A military bromance: SMRs to support and cross-subsidize the UK nuclear weapons program

Nuclear Monitor Issue: 
#872-873
4781
07/03/2019
Article

Industry and government in the UK openly promote SMRs on the grounds that an SMR industry would support the nuclear weapons program (in particular the submarine program) by providing a pool of trained nuclear experts, and that in so doing an SMR industry will cross-subsidize the weapons program. Such arguments are problematic for several reasons. Firstly, the weapons program is problematic and the UK's compliance with its Nuclear Non-Proliferation Treaty obligations is questionable. Secondly, why subsidize an SMR industry to subsidize the weapons program ‒ why not simply invest more in the weapons program directly? Thirdly, there are strong reasons to firewall civil nuclear programs from military programs yet there is no longer any pretense of a firewall.

The arguments are clearly stated in a 2017 report by Rolls-Royce.1 The company trumpets its role in powering and maintaining the UK Royal Navy submarine fleet. But its recent interest in civil SMRs isn't a case of swords-to-ploughshares … it's ploughshares-supporting-swords. The report states:1

"The indigenous UK supply chain that supports defence nuclear programmes requires significant ongoing support to retain talent and develop and maintain capability between major programmes. Opportunities for the supply chain to invest in new capability are restricted by the limited size and scope of the defence nuclear programme. A UK SMR programme would increase the security, size and scope of opportunities for the UK supply chain significantly, enabling long-term sustainable investment in people, technology and capability.

"Expanding the talent pool from which defence nuclear programmes can draw from would bring a double benefit. First, additional talent means more competition for senior technical and managerial positions, driving excellence and performance. Second, the expansion of a nuclear-capable skilled workforce through a civil nuclear UK SMR programme would relieve the Ministry of Defence of the burden of developing and retaining skills and capability. This would free up valuable resources for other investments."

So SMRs will relieve the Ministry of Defence of the "burden" of paying for its own WMD programs!

Andy Stirling and Phil Johnstone have carefully studied the links between the UK's nuclear power program and the weapons program.2 They wrote in The Guardian in March 2018:3

"Their [National Audit Office] 2008 costing of military nuclear activities states: "One assumption of the future deterrent programme is that the United Kingdom submarine industry will be sustainable and that the costs of supporting it will not fall directly on the future deterrent programme." If the costs of keeping the national nuclear submarine industry in business must fall elsewhere, what could that other budget be?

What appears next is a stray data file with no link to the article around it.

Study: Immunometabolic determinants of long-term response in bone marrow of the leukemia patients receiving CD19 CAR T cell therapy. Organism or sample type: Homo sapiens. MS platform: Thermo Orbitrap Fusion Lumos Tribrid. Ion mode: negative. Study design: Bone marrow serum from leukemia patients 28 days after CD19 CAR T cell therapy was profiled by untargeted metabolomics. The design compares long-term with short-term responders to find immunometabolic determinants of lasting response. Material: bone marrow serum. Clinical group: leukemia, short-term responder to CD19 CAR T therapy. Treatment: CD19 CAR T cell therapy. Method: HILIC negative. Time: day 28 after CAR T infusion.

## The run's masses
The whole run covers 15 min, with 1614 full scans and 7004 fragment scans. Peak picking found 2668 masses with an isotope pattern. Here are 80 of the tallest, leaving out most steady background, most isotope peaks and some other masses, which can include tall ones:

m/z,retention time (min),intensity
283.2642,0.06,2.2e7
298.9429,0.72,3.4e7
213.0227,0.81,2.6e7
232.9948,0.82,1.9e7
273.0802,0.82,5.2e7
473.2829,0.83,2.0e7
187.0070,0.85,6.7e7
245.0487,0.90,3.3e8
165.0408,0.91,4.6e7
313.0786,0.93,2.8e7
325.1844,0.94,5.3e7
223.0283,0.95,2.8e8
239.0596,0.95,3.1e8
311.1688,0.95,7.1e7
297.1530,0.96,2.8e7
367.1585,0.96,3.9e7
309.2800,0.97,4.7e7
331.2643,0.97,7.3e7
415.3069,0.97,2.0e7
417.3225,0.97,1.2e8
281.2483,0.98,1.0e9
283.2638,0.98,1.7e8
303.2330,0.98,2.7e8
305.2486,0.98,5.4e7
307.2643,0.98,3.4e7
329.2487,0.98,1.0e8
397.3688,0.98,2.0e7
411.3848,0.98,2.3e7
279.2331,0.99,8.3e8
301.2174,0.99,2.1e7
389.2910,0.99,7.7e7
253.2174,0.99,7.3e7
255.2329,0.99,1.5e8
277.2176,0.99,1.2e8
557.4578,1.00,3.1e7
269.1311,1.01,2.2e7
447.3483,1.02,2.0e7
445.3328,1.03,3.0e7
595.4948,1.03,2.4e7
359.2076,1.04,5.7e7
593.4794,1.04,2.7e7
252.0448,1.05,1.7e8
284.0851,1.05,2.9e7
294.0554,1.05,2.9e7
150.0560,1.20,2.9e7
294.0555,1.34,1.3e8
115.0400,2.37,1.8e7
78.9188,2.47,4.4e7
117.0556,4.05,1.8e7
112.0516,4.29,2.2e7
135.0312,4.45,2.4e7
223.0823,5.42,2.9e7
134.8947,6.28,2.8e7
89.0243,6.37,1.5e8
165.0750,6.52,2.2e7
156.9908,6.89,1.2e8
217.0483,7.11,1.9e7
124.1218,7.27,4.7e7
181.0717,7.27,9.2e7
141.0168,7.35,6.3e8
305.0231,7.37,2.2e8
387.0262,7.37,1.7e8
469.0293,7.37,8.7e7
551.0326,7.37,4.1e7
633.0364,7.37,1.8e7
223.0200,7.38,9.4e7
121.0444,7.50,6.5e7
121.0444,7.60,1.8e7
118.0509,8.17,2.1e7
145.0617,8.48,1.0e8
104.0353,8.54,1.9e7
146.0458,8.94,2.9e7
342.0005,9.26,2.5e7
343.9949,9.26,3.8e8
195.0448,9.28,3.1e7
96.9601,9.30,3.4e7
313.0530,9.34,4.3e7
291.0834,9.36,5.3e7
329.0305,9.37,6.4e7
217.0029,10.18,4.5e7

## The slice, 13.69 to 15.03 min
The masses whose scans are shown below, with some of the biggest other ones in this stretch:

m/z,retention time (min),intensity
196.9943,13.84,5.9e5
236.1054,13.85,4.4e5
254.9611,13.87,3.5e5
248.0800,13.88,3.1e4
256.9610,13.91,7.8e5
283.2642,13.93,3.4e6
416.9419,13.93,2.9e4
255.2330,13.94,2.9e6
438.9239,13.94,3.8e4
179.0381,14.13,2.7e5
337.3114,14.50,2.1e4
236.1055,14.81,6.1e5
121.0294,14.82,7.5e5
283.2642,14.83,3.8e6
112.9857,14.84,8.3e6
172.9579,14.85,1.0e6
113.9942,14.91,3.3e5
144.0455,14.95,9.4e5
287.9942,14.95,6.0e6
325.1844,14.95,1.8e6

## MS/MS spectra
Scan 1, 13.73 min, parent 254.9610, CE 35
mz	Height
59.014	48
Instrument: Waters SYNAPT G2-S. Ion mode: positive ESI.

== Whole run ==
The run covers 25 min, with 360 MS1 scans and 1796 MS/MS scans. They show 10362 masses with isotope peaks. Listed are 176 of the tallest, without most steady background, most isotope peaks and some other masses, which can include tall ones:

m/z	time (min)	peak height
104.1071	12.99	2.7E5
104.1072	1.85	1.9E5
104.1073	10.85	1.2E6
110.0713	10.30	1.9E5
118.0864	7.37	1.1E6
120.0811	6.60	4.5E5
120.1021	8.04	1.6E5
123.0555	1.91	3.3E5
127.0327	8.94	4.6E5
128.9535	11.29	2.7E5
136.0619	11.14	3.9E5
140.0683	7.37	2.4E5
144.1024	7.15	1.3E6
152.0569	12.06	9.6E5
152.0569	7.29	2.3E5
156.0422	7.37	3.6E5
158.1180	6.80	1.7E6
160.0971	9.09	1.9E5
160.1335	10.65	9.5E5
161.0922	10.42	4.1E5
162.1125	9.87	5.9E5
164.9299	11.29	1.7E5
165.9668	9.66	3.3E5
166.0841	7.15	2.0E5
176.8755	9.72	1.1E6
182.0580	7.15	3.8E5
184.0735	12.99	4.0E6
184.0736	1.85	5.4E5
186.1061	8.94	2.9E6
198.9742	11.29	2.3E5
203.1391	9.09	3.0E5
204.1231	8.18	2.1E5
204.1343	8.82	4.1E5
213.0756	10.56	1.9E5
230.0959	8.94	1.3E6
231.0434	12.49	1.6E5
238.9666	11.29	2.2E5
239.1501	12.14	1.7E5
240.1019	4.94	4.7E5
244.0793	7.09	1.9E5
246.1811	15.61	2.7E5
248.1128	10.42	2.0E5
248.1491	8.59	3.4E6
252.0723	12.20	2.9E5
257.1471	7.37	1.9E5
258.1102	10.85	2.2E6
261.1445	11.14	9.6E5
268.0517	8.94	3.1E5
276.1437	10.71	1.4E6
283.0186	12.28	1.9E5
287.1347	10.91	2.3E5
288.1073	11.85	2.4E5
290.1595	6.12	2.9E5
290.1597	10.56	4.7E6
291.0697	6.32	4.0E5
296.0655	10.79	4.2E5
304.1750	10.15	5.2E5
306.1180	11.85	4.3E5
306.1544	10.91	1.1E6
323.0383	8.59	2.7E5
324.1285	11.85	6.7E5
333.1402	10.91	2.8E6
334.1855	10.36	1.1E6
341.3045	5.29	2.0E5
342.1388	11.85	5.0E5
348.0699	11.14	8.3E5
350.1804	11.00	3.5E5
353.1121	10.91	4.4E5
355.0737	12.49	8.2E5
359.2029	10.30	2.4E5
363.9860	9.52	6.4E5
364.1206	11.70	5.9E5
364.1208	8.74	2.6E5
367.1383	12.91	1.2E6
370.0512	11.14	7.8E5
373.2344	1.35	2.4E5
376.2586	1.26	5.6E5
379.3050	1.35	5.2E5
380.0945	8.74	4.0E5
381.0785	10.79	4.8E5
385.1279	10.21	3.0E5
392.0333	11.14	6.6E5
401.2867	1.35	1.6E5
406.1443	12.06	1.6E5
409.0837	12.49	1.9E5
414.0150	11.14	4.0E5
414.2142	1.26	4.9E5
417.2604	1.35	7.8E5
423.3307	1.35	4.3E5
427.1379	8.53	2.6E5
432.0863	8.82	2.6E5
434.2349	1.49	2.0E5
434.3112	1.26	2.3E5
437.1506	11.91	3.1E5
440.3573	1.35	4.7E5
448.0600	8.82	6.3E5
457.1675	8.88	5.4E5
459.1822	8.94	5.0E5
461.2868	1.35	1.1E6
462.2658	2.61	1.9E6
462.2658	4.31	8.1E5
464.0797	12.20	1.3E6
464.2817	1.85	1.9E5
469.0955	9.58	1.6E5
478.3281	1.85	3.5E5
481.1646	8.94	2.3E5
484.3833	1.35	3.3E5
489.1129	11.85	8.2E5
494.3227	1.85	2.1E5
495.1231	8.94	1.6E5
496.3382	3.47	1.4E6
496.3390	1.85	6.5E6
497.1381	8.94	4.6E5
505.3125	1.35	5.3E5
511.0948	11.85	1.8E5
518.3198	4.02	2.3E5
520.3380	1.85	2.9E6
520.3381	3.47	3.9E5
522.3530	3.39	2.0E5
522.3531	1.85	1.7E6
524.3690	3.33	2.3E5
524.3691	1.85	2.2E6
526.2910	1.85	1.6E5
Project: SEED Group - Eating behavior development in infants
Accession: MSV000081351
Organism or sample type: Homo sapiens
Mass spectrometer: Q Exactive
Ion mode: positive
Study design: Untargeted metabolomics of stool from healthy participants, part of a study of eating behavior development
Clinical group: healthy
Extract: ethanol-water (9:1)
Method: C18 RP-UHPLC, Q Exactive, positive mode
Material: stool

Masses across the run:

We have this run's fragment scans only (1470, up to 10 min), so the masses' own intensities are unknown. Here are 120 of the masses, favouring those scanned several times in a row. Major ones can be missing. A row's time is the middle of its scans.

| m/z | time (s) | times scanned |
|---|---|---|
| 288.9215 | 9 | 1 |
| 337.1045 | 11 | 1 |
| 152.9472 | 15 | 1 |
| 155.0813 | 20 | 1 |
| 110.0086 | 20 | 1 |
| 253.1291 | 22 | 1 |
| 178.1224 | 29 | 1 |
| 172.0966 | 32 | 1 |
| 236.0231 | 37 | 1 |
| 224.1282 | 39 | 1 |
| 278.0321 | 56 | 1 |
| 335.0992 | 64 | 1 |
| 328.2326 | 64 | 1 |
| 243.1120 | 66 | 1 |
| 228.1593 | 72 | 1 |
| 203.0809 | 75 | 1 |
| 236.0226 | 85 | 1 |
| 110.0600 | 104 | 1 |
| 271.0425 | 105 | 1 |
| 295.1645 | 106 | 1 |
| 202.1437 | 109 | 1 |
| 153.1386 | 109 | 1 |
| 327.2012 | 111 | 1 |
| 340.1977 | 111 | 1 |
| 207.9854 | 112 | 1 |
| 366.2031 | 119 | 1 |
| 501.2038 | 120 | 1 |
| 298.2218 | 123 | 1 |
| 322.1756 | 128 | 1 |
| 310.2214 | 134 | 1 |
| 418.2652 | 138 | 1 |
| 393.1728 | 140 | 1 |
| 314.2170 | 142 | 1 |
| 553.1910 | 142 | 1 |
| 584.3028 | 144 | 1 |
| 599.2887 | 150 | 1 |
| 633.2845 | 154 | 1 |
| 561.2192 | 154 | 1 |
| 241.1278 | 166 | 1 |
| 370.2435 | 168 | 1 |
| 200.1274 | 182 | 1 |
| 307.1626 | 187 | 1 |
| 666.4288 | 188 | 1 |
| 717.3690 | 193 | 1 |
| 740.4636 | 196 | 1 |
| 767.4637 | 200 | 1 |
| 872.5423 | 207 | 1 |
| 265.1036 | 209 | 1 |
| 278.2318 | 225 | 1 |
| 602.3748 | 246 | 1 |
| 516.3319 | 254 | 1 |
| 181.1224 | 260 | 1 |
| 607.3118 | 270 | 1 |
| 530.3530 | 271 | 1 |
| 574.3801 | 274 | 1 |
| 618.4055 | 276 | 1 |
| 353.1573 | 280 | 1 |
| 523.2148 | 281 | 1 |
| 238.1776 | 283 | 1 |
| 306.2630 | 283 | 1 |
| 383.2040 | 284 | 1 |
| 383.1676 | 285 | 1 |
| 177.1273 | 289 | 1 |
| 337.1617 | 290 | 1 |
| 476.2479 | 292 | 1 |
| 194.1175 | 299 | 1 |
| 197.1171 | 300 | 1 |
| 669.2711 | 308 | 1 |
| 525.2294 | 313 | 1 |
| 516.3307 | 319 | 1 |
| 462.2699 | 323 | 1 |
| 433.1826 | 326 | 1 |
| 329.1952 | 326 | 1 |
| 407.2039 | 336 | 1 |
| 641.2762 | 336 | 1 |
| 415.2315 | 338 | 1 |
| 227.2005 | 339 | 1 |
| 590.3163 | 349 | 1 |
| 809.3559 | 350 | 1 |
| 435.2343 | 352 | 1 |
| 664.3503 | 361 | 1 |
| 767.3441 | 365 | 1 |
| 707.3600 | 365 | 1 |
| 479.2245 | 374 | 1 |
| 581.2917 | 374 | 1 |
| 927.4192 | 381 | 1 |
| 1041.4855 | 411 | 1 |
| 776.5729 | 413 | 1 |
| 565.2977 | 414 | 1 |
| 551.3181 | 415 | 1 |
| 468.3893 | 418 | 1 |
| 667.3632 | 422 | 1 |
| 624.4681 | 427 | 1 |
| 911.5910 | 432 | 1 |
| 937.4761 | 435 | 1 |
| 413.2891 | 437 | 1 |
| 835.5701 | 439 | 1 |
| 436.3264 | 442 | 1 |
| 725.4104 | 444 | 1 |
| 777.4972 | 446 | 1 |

"Although unstated, by far the most likely source for such support is a continuing national civil nuclear programme. And this where the burgeoning hype around UK development of SMRs comes in. Leading designs for these reactors are derived directly from submarine propulsion. British nuclear submarine reactor manufacturer Rolls-Royce is their most enthusiastic champion. But, amid intense media choreography, links between SMRs and submarines remain (aside from reports of our own work) barely discussed in the UK press.

"This neglect is odd, because the issues are very clear. Regretting that military programmes are no longer underwritten by civil nuclear research, a heavily redacted 2014 MoD report expresses serious concerns over the continued viability of the UK nuclear submarine industry. And Rolls-Royce itself is clear that success in securing government investment for SMRs would "relieve the Ministry of Defence of the burden of developing and retaining skills and capability" for the UK's military nuclear sector. Other defence sources are also unambiguous that survival of the British nuclear submarine industry depends on continuation of UK civil nuclear power. Many new government initiatives focus intently on realising the military and civil synergies.

"Some nuclear enthusiasts have called this analysis a conspiracy theory, but these links are now becoming visible. In response to our own recent evidence to the UK Public Accounts Committee, a senior civil servant briefly acknowledged the connections. And with US civil nuclear programmes collapsing, the submarine links are also strongly emphasised by a former US energy secretary. Nuclear submarines are evidently crucial to Britain's cherished identity as a "global power". It seems that Whitehall's infatuation with civil nuclear energy is in fact a military romance."

References:

1. Rolls-Royce, 2017, 'UK SMR: A National Endeavour', https://www.uknuclearsmr.org/wp-content/uploads/2017/09/V2088-Rolls-Royc...

2. Andy Stirling and Phil Johnstone, 23 Oct 2018, 'A global picture of industrial interdependencies between civil and military nuclear infrastructures', Nuclear Monitor #868, https://www.wiseinternational.org/nuclear-monitor/868/global-picture-ind...

3. Andy Stirling and Phil Johnstone, 29 March 2018, 'Why is the UK government so infatuated with nuclear power?', https://www.theguardian.com/science/political-science/2018/mar/29/why-is... Against a worldwide background